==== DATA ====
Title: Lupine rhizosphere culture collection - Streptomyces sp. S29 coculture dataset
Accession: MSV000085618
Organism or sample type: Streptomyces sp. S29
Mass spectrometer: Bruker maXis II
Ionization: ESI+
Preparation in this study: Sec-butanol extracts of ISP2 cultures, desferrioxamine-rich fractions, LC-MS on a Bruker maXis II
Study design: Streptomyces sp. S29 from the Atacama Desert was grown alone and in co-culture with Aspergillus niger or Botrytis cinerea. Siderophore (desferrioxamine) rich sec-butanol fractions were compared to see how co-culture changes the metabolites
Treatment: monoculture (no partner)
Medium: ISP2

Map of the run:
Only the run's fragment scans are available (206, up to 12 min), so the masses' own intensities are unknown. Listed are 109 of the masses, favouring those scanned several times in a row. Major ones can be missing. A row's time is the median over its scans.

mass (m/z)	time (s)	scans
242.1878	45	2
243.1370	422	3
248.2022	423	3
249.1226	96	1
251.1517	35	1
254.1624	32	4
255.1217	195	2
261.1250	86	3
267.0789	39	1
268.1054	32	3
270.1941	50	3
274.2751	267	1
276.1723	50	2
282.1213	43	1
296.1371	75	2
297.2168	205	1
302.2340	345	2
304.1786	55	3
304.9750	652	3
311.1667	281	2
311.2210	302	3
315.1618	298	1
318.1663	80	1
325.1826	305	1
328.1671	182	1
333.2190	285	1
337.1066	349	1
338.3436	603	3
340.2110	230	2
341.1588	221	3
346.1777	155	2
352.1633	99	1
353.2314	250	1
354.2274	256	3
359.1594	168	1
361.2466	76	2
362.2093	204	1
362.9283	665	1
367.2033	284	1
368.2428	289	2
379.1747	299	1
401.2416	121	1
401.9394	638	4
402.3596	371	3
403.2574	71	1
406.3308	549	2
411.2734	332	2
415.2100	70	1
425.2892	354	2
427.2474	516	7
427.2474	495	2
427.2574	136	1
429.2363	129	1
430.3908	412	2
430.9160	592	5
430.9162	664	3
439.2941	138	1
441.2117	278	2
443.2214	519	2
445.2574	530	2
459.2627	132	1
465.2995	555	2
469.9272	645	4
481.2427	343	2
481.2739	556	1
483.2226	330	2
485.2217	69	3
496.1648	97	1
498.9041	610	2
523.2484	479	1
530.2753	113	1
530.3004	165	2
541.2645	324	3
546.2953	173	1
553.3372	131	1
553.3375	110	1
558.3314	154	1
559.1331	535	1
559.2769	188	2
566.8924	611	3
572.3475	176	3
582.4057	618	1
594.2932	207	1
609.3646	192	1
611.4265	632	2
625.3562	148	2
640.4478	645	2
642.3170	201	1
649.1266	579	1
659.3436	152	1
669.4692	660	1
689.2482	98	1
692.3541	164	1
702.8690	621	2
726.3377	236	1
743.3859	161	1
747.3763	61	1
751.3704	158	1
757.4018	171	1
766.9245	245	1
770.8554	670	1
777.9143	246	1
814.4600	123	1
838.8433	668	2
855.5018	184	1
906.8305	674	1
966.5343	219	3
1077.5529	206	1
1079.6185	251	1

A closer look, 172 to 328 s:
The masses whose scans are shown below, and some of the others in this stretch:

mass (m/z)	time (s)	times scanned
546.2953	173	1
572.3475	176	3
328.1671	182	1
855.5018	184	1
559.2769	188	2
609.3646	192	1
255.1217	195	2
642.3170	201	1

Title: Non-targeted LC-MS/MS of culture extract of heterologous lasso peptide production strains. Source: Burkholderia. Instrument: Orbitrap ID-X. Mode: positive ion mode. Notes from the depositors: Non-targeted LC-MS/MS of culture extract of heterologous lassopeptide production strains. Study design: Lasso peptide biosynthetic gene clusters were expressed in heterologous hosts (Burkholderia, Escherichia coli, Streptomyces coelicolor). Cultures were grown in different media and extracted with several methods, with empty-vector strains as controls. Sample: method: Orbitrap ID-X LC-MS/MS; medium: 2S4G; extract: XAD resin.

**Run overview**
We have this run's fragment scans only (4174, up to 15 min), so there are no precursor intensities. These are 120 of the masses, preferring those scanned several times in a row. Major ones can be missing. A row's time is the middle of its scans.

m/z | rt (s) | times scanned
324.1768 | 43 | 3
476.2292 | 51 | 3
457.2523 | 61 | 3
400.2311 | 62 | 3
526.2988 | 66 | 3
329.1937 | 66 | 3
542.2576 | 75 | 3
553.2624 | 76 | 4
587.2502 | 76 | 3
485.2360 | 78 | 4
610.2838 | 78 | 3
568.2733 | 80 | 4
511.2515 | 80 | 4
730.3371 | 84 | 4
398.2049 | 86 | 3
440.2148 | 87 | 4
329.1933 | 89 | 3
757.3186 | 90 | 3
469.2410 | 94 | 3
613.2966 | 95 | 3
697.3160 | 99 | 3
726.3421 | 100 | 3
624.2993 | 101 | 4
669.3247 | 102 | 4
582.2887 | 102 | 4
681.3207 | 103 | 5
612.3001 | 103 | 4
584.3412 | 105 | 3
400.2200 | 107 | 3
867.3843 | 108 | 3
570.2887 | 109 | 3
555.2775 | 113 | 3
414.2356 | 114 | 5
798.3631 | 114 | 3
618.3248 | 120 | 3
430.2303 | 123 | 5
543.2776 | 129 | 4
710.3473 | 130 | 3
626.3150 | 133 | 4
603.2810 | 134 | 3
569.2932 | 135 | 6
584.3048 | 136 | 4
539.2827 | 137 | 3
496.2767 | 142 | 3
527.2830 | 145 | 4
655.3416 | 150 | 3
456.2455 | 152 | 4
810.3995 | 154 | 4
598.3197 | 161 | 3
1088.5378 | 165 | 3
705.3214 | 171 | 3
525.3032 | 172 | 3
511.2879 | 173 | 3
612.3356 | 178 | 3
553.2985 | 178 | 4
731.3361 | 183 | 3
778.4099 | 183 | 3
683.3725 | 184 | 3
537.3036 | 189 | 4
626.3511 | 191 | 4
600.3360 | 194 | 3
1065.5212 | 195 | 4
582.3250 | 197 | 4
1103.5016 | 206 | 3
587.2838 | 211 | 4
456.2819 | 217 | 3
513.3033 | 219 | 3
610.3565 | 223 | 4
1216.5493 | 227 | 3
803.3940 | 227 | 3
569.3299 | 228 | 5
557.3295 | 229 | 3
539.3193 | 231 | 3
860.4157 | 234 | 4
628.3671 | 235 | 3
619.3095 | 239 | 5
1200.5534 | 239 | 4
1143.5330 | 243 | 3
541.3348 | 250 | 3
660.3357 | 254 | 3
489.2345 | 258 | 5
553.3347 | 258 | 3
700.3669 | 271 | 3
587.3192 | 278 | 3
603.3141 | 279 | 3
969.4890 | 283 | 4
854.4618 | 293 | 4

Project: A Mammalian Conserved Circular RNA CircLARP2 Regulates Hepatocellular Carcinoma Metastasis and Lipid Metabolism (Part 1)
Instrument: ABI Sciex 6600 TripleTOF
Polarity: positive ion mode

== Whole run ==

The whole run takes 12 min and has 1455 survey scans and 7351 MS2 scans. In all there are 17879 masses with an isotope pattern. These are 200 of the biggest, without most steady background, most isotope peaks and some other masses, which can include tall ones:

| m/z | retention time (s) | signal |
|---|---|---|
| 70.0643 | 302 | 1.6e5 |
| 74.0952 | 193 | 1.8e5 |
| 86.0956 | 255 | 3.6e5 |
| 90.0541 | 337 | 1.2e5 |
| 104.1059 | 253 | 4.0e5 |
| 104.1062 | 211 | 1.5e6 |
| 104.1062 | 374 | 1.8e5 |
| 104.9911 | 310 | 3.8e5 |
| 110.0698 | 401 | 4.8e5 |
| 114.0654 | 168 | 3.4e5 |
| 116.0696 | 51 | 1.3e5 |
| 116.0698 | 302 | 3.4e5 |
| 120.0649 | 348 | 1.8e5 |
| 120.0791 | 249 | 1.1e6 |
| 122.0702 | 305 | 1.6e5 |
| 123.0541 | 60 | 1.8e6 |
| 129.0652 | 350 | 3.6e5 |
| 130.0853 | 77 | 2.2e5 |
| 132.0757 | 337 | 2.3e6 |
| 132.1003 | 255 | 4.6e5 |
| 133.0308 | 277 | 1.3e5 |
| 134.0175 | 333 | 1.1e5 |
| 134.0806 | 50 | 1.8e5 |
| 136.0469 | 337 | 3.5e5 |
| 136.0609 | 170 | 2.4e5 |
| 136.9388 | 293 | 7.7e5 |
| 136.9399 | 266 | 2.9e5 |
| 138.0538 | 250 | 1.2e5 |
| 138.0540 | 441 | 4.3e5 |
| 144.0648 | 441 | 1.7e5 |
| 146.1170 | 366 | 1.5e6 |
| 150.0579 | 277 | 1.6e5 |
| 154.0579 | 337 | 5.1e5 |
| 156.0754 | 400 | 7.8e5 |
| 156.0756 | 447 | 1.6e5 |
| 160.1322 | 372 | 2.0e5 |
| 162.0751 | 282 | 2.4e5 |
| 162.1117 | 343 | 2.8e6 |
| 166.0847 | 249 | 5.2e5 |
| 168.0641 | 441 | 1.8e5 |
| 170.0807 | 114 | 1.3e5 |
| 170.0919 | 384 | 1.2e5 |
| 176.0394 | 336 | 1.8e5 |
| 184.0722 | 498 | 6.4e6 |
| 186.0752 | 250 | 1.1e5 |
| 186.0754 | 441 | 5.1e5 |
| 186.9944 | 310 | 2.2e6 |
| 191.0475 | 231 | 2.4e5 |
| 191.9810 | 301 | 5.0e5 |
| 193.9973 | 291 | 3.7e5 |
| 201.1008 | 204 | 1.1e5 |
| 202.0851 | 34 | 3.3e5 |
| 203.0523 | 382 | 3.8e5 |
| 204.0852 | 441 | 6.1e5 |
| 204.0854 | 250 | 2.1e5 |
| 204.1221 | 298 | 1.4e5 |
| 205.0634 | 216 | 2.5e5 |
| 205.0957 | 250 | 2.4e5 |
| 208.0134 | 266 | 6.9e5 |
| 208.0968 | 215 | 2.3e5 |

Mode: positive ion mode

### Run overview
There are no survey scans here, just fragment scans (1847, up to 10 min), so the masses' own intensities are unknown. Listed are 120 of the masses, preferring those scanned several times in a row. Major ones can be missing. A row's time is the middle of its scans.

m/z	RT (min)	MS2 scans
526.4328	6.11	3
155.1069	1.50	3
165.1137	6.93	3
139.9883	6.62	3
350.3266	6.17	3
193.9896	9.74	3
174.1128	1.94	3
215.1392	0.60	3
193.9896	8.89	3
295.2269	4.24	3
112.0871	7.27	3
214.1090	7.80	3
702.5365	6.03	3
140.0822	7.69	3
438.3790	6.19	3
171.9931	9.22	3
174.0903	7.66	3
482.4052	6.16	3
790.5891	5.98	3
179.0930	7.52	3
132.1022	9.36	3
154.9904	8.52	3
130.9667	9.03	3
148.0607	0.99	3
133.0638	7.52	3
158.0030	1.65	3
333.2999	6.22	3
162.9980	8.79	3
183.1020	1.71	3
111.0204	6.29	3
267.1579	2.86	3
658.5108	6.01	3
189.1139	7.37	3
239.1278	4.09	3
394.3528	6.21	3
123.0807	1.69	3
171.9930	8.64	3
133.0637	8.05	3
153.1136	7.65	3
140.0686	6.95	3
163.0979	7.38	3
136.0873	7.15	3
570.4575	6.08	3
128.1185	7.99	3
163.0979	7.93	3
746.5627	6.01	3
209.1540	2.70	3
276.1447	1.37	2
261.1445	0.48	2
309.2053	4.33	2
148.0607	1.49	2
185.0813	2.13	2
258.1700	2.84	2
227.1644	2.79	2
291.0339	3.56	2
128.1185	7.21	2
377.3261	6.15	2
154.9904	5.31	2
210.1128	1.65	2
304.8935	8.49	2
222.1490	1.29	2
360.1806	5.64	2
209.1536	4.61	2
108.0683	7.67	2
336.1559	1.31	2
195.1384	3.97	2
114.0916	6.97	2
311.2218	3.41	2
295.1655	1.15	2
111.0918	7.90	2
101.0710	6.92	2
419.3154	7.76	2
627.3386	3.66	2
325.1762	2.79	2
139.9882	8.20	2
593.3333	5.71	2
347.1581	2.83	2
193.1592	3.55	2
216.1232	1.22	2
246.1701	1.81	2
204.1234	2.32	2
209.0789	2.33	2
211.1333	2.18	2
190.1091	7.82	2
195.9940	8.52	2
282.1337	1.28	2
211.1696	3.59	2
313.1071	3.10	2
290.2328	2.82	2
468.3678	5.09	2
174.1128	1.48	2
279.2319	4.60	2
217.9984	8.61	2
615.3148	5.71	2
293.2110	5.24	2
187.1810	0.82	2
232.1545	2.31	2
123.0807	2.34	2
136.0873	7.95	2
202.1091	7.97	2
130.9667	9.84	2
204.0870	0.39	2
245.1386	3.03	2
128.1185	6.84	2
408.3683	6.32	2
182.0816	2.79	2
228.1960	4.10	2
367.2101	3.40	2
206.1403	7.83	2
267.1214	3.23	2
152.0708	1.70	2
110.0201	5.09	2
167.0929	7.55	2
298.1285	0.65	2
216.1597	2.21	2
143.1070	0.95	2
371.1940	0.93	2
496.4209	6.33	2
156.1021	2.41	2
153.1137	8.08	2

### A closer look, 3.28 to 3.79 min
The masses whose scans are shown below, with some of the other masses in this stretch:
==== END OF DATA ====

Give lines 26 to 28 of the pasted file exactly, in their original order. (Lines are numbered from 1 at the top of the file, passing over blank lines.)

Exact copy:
282.1213	43	1
296.1371	75	2
297.2168	205	1